The Birth of the Child
KJV Notwithstanding she shall be saved in childbearing, if they continue in faith and charity and holiness with sobriety.
D-R Yet she shall be saved through childbearing; if she continue in faith, and love, and sanctification, with sobriety.
ESV Yet she will be saved through childbearing--if they continue in faith and love and holiness, with self-control.
RSV Yet woman will be saved through bearing children, if she continues in faith and love and holiness, with modesty
NRSV Yet she will be saved through childbearing, provided they continue in faith and love and holiness, with modesty.
NIV But women [Greek she] will be saved [restored] through childbearing—if they continue in faith, love and holiness with propriety.
NASB But women will be preserved through the bearing of children if they continue in faith and love and sanctity with self-restraint.
The Message On the other hand, her childbearing brought about salvation, reversing Eve. But this salvation only comes to those who continue in faith, love, and holiness, gathering it all into maturity. You can depend on this.
CEV But women will be saved by having children, if they stay faithful, loving, holy, and modest.
Or "brought safely through childbirth" or "saved by the birth of a child" (that is, by the birth of Jesus) or "saved by being good mothers."
Darby But she shall be preserved in childbearing, if they continue in faith and love and holiness with discretion.
TNIV But women [ Greek she] will be saved through childbearing—if they continue in faith, love and holiness with propriety.
The Source And she will be saved by means of the Birth of the Child, if they continue to be trustworthy, loving and holy and have good sense.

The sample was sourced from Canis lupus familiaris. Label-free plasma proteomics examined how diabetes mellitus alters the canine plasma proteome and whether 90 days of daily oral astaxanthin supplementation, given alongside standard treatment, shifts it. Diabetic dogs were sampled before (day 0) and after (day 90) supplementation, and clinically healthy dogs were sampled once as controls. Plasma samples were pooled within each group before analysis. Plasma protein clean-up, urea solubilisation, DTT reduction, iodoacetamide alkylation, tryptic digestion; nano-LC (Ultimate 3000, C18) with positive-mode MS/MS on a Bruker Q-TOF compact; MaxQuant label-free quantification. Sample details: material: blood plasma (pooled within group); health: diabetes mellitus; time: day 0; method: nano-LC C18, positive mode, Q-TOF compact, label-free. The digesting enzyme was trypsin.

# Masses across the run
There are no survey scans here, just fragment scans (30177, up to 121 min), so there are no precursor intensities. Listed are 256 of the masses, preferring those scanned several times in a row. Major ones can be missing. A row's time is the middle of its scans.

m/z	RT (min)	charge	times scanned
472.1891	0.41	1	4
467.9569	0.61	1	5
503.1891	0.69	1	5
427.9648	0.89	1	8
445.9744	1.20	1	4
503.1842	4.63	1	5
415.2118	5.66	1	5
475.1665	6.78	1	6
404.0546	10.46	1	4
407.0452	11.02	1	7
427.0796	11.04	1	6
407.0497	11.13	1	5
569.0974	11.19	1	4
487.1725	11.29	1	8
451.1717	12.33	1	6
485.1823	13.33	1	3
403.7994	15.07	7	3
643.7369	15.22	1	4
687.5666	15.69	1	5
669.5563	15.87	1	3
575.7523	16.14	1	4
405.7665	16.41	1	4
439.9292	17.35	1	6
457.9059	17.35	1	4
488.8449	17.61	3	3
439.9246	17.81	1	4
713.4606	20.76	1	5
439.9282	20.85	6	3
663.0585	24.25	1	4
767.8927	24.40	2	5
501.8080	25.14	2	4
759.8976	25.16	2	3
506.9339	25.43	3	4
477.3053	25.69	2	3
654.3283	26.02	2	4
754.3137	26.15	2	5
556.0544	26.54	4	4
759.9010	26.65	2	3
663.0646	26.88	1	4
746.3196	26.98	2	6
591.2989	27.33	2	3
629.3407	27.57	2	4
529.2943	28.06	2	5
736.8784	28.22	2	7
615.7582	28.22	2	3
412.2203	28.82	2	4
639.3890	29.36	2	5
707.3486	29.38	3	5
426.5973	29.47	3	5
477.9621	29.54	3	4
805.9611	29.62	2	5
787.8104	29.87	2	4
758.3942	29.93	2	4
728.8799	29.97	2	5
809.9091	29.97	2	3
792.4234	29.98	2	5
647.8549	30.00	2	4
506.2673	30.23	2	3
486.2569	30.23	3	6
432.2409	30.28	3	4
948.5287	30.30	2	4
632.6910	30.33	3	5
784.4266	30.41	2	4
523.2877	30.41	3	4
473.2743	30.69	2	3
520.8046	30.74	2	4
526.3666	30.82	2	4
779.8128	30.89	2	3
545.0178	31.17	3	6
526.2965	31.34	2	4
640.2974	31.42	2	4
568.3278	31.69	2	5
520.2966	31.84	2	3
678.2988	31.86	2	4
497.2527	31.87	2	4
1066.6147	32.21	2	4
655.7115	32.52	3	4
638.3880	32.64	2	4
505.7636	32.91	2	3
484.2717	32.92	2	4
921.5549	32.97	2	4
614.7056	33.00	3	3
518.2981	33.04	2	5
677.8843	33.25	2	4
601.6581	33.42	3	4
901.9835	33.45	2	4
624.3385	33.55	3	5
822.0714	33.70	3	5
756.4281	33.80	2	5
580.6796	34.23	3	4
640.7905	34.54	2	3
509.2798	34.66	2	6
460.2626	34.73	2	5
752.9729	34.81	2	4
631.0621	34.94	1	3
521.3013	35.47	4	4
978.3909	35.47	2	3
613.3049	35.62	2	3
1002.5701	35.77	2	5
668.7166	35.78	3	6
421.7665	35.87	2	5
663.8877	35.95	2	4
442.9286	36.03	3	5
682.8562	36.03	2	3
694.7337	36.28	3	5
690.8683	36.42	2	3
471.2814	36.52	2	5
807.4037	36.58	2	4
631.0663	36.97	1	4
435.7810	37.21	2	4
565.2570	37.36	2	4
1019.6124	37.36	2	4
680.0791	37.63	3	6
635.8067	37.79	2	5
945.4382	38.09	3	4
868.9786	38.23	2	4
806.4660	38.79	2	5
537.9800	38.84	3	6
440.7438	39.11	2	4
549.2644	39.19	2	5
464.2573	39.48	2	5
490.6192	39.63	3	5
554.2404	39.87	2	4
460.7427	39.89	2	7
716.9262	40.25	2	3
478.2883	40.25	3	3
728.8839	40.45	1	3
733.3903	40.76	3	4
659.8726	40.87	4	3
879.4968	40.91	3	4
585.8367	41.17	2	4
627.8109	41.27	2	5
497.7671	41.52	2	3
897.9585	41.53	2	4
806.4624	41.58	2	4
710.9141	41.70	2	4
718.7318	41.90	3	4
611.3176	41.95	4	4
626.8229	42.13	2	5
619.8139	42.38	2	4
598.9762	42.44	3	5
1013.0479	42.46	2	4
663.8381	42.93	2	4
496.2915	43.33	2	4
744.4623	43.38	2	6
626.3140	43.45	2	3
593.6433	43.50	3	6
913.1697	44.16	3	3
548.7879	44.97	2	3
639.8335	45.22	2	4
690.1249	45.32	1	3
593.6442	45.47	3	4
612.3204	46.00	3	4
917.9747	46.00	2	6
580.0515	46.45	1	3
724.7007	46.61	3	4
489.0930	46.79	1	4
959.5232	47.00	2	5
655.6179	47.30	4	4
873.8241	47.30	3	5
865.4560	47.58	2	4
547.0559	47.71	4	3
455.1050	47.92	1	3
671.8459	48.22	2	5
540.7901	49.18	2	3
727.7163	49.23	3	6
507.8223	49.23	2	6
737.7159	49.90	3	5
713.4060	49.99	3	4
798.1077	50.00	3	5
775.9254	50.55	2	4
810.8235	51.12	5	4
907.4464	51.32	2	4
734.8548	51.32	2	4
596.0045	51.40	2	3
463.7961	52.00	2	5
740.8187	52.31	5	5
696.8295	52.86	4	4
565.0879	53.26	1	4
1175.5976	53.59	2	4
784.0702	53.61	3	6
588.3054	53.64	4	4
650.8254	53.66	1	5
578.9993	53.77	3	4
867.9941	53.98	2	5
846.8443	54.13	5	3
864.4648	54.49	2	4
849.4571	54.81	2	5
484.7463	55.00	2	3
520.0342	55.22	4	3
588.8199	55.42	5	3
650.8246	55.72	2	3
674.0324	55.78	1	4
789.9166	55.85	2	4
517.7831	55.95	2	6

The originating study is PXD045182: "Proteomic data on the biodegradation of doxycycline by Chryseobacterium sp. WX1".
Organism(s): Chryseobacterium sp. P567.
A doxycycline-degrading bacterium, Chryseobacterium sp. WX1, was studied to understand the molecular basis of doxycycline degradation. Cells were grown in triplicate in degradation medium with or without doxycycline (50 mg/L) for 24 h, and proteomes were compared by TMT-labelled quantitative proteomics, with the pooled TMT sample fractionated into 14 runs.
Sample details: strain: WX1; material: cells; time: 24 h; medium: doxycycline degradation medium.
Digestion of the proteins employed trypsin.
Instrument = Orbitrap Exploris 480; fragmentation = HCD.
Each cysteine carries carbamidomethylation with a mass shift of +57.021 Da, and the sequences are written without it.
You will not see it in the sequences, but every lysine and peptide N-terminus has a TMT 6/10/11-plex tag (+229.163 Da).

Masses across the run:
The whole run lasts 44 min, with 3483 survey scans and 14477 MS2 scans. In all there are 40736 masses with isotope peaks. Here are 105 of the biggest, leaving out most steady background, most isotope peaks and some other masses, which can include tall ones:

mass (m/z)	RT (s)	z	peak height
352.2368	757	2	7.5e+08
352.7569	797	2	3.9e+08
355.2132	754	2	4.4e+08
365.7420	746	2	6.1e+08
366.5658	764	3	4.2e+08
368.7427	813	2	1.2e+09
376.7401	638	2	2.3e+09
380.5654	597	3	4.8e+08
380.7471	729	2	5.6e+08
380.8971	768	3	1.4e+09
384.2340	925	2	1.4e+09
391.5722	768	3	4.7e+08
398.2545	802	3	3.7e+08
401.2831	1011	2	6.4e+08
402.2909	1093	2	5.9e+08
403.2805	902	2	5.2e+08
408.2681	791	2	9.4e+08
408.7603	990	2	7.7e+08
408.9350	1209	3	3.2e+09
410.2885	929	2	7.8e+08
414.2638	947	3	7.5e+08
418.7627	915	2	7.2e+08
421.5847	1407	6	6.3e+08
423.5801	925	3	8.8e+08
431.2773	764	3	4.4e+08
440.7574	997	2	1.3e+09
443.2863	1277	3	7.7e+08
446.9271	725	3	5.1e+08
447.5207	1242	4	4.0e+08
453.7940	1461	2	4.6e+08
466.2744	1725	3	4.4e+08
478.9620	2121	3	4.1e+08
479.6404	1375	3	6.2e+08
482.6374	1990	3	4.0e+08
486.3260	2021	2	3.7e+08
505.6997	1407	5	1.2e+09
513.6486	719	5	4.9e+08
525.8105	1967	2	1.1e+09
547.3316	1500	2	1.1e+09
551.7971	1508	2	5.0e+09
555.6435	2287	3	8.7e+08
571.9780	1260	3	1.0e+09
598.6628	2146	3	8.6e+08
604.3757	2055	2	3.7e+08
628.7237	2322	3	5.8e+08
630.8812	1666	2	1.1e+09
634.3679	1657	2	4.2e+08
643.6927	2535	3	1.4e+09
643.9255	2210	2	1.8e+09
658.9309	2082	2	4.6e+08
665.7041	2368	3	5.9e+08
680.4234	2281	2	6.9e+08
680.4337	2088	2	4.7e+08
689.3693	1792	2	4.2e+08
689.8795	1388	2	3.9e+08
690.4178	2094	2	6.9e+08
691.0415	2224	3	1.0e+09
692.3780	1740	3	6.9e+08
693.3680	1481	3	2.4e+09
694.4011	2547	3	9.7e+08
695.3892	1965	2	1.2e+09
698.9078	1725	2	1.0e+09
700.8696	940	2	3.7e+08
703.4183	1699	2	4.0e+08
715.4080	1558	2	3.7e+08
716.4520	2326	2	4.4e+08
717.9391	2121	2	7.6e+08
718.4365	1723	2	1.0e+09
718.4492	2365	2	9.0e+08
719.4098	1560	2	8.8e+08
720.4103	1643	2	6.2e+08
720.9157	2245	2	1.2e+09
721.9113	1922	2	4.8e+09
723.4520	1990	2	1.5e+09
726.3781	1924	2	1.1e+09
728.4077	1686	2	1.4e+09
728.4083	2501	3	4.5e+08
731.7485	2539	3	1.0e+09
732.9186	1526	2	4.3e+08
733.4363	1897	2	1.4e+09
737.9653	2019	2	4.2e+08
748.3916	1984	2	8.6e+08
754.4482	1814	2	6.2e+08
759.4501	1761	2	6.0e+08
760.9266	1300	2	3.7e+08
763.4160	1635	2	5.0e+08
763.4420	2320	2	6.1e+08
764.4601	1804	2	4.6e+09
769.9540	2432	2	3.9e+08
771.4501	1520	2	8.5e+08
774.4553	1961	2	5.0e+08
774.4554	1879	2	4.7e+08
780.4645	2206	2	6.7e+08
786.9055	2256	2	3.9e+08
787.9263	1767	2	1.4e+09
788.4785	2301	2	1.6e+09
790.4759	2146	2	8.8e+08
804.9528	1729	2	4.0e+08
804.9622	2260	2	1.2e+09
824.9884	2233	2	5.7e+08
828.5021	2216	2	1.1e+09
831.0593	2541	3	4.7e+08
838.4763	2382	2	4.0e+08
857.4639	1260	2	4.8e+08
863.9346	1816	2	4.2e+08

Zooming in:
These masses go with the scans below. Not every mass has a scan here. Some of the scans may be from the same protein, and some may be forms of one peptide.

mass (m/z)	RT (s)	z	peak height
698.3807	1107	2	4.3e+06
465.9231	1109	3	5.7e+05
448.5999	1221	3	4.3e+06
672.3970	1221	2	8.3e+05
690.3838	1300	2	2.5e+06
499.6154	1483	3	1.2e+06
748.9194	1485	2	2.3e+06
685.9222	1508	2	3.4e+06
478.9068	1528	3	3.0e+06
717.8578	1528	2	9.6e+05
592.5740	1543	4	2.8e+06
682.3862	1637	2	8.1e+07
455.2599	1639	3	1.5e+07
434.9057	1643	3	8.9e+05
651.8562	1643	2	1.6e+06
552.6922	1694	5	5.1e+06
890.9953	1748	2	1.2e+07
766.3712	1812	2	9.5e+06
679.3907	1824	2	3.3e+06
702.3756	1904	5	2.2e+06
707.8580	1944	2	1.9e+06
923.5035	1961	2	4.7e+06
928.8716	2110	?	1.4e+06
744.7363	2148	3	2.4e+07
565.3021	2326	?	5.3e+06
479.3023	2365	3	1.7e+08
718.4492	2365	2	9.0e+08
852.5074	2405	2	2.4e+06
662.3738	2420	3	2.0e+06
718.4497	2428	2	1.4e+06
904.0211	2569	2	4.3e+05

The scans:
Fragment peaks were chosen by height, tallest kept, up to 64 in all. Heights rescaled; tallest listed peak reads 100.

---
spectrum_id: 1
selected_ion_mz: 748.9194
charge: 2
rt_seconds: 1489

Footnote: she Eve (see link for full notes)
The major grammatical difficulty with this verse is that the first half has a singular subject 'she' and the second half has a plural 'they'. I have marked in red the translations that modify the subject away from what is written in the Greek in order to reconcile the two halves of the verse and give them the same subject, women.
It is interesting to note that the NRSV is closer to the original than the RSV. The D-R, RSV, NASB, NIV, TNIV, and CEV have all made the subjects agree by changing the subject in either the first or second half.
The Darby translation is literal, choosing to go with the plain language meaning 'preserved' instead of the theological meaning of 'saved'.
The very real problem is that the verse cries out for interpretation. Are women to be 'saved' by childbearing? Darby and others could not agree to justification by childbearing, so they read it as 'preserved.' Many women today, especially advocates of natural childbirth, prefer this reading. Some do not. However, it does not resolve the problem of deciding who is the subject of the verse, woman or women?
The KJV, NRSV and the ESV have let the verse stand as is without interpretation.
The Message and the Source provide the only translations that both give meaning to the verse and show how the first and second half of the verse have a different subject - in the first half, 'Eve', and in the second half 'women' or 'Adam and Eve'. The footnotes of the CEV also provide excellent information.
If the translation of the Message and the Source are used, then this verse parallels 1 Cor. 15:35.
"And so it is written, The first man Adam was made a living soul; the last Adam was made a quickening spirit." (KJV)
"But the woman made a mistake as she was beguiled and she will be saved by means of the Birth of the Child" (The Source)
And it reflects Gen 3:15.
And I will put enmity between thee and the woman,
and between thy seed and her seed;
it shall bruise thy head,
and thou shalt bruise his heel. (KJV)
I have written about this in the the Seed of the Woman here. This is a difficult verse and I appreciate the intent of the KJV, ESV and NRSV. It is also good to see the footnotes of the CEV.
However, ideally a meaningful plain English translation should be found. The Source is worth considering as a straightforward word for word translation. The 'birth of the child' might well be one way to translate τεκνογονια. However, this word, τεκνογονια, does not mean 'childrearing' or 'motherhood' per se.
I wonder if there is a related Hebrew expression that might shed further light on this. Ann Nyland's notes on 1 Timothy are online here.
Let us celebrate together the Birth of the Child.